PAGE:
From Shame to Sin:
The Christian Transformation of Sexual Morality
in Late Antiquity
Harvard University Press
Far from being a world of sexual liberation, pagan Rome was one of sexual enslavement and the Romans had every reason to be ashamed of this aspect of their society. The early Christians transformed the ethics of sexual behaviour from shame to sin. So says the author of this informative book.
The author writes that the participants of this sexual excess were far from free: "Many were slaves ... the primary school of sexual endeavour remained, to an unusual degree, the bodies of slaves along with the bodies of the poor and of prostitutes..." Thus sexual behaviour in pagan Rome was an expression of the rich and powerful exploiting the poor and weak.
Little wonder, then, that the early Christians were horrified by the sexual depravity of the pagan world. They saw it in terms of an act of rebellion against God, the ultimate form of slavery. What the Christians wanted was freedom and pagan sexual depravity was thus utterly rejected. The author appears critical of this Christian "spasm of hate" but what else could they do? It might be argued that they should have abolished slavery in the way that they abolished sexual excess. But they were confronted by a slave-based economy and too rapid a change would have led to economic chaos. In contrast, the eradication of sexual excess was an act of liberation received with gratitude, especially by women.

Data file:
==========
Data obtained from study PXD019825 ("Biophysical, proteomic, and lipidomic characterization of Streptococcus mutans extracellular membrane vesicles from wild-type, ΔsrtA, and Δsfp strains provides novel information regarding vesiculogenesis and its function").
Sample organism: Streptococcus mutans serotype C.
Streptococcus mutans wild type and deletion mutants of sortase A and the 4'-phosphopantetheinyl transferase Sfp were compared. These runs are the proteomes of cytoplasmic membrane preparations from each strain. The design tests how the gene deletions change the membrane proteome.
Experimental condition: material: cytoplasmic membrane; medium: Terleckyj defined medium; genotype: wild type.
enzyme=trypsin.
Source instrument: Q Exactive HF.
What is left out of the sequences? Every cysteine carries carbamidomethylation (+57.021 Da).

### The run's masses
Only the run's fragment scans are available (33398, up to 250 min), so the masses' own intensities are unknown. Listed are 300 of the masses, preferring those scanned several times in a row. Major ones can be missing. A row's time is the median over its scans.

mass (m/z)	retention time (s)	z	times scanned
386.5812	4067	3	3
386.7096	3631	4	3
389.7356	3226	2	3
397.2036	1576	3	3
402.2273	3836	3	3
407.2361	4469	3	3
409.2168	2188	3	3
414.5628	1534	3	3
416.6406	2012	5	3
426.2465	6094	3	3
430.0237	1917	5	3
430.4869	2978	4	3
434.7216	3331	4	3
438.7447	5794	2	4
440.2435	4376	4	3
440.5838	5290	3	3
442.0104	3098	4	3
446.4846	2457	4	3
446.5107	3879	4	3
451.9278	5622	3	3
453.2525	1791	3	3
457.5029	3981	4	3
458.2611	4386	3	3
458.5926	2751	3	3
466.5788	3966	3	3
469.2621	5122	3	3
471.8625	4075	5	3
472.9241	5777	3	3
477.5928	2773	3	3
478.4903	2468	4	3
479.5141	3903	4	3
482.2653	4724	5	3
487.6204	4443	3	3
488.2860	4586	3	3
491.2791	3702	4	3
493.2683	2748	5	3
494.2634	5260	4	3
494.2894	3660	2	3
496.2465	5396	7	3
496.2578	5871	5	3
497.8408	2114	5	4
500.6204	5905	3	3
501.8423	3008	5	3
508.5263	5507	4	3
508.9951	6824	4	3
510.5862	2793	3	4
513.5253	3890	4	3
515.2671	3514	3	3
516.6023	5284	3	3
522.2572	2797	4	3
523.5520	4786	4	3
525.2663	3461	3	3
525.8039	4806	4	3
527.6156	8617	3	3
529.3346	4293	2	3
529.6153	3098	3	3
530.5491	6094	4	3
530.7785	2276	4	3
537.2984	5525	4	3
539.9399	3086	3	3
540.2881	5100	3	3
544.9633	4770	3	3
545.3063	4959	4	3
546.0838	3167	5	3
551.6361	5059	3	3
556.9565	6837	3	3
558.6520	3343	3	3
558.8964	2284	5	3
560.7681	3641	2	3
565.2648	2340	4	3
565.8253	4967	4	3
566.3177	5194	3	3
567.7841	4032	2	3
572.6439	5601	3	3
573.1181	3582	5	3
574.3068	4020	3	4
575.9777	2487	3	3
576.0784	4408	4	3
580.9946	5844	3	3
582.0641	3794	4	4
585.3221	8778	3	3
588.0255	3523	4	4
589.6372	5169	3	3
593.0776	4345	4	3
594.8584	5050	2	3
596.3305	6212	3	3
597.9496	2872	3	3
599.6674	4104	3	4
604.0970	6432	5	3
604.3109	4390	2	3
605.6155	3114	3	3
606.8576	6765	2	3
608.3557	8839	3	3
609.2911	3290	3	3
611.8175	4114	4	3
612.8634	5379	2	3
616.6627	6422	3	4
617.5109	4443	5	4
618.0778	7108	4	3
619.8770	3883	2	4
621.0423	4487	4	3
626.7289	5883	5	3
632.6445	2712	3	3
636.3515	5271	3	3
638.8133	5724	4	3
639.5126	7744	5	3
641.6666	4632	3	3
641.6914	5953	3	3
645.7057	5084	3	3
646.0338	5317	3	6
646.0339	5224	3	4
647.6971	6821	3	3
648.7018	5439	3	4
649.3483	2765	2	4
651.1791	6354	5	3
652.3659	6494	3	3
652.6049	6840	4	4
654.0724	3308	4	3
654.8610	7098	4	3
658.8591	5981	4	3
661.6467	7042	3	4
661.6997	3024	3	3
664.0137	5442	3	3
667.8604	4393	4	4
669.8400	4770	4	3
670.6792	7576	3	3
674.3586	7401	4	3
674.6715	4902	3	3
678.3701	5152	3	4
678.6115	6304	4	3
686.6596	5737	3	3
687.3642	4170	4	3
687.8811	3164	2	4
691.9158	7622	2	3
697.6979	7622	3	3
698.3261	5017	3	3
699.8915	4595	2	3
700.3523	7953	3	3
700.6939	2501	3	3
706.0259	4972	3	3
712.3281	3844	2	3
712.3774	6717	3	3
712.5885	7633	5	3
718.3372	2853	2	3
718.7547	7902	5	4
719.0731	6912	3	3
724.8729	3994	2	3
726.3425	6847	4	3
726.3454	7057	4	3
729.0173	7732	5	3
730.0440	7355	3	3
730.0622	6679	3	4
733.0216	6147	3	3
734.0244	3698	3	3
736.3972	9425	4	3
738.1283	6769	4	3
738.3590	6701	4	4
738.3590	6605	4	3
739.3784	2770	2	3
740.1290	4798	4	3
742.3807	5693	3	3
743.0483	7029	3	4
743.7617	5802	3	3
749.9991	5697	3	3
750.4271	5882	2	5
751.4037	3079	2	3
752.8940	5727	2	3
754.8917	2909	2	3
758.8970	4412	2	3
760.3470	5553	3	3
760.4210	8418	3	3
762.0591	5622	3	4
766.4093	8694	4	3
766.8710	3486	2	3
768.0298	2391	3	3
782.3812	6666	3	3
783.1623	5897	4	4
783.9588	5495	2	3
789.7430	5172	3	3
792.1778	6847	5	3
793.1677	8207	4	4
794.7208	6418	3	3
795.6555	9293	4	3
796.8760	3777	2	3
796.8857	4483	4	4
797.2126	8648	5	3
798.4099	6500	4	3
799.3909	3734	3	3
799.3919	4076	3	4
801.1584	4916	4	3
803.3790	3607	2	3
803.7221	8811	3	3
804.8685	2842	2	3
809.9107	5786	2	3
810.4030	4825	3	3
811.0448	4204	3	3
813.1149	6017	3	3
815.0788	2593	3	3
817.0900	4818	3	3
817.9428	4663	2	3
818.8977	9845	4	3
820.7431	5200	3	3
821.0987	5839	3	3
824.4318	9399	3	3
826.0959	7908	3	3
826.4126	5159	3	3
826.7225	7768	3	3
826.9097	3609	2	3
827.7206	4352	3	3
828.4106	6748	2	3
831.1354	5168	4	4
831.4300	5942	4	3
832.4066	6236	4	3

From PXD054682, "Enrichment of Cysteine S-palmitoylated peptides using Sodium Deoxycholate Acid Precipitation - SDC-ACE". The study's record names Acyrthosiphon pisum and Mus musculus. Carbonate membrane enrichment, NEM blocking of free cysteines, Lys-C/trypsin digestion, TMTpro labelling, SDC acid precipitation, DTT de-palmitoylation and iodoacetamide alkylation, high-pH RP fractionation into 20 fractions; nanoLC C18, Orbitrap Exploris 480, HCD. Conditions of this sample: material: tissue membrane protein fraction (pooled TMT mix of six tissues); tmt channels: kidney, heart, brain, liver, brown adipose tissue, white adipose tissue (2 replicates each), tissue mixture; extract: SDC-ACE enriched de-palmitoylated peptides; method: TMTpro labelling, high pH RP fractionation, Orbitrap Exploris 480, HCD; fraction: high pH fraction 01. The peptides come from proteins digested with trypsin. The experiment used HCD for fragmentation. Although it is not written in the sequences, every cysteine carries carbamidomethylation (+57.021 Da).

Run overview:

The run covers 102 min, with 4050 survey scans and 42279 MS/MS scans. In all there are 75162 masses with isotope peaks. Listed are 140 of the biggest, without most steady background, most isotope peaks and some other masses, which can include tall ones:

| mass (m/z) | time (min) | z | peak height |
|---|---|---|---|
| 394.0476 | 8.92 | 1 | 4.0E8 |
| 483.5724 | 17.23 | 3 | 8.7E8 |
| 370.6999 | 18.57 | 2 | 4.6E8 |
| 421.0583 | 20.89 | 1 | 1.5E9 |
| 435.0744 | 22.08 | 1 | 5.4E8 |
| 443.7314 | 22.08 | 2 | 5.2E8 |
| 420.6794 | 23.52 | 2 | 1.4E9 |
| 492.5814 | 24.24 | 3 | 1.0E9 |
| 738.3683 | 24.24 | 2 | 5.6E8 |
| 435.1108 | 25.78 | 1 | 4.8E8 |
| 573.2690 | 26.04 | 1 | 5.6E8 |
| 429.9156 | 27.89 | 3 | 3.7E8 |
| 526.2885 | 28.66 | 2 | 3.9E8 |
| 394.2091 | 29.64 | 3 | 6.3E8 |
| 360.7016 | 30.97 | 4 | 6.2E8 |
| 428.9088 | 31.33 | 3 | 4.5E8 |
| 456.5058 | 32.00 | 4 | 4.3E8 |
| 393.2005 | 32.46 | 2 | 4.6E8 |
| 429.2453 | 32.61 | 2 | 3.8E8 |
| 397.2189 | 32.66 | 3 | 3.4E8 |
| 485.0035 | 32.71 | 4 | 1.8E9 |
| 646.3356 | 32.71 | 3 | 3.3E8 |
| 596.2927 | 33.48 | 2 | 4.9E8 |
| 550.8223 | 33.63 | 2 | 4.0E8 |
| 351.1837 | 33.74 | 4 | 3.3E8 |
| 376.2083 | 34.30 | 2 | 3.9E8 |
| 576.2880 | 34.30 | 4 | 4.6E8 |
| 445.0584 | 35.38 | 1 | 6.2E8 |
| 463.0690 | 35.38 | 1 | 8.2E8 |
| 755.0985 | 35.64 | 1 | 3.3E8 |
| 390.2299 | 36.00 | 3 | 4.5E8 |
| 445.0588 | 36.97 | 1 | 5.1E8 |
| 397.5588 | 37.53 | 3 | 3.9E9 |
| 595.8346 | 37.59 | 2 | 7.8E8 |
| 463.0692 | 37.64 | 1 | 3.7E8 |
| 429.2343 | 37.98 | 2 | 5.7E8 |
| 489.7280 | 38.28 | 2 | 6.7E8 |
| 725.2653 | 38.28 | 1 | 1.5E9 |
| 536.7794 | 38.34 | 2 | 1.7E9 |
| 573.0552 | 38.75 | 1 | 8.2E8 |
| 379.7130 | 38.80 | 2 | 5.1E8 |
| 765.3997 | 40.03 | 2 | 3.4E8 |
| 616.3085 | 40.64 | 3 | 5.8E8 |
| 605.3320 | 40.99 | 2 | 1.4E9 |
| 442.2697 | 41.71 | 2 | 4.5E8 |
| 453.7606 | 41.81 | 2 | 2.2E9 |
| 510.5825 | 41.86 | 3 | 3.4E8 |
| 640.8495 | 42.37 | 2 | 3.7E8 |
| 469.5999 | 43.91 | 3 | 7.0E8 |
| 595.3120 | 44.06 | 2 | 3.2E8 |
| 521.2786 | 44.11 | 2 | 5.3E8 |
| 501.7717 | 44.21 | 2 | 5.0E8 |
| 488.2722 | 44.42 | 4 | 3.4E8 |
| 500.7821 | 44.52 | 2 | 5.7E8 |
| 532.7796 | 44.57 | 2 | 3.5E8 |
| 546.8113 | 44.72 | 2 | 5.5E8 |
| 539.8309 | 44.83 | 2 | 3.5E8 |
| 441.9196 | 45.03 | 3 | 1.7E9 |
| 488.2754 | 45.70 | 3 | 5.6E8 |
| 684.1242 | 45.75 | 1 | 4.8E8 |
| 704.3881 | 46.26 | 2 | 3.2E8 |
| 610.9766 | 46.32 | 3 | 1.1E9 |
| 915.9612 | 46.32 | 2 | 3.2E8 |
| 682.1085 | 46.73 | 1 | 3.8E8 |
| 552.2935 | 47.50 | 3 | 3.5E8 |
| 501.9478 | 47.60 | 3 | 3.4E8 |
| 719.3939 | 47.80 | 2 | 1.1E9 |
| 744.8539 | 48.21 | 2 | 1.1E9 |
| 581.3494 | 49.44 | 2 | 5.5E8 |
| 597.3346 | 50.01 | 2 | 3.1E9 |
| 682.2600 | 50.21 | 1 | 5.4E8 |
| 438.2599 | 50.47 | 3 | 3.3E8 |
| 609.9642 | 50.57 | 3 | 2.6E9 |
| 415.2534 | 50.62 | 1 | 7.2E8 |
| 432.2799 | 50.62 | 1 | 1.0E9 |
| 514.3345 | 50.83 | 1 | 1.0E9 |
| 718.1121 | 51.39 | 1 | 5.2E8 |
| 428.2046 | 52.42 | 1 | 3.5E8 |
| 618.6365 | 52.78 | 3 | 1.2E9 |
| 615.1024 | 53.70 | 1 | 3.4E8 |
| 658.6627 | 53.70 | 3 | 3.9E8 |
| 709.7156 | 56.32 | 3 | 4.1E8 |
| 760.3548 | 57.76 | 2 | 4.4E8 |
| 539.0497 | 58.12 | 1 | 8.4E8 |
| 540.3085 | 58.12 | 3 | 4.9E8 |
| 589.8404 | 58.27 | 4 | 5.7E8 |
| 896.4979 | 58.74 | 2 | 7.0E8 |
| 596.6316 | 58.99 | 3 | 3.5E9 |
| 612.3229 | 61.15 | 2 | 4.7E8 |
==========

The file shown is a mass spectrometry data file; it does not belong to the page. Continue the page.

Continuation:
Unlike the pagan fatalists, the Christians believed in free will. The pagans thought that the wealthy were destined by the gods to sexually control the weak. In contrast, the Christians believed that a life centred on God will lead to freedom from any form of sexual enslavement. Sin is not what we are but a way that we are, a way that can be eliminated.
The Christians saw sexual activity as something good within marriage. In contrast to the pagans, they proclaimed the dignity of women. Sexual activity outside of marriage was condemned. Prostitution was also outlawed. The pagans regarded the human body as belonging to the state and sexual behaviour as having to do with power. The Christians did not regard sexual behaviour in this context of social status. Each person, slave or not, was regarded as a moral agent dignified with free will.
The Christian transformation of sexual behaviour was by no means gradual. There was a rupture with the pagan past. It largely began in the fifth century and culminated in the sixth century reforms of Justinian, says the author. The focus moved from shame and reputation to sin and salvation. As Harper notes, the underlying reasons were far from novel: they were there in the Letters of Saint Paul. The rejection of pagan sexual behaviour represented a rejection of paganism as such.
This is an informative book which tells us why the early Christians so definitively rejected pagan sexual values.
Reviewed by Dr Pravin Thevathasan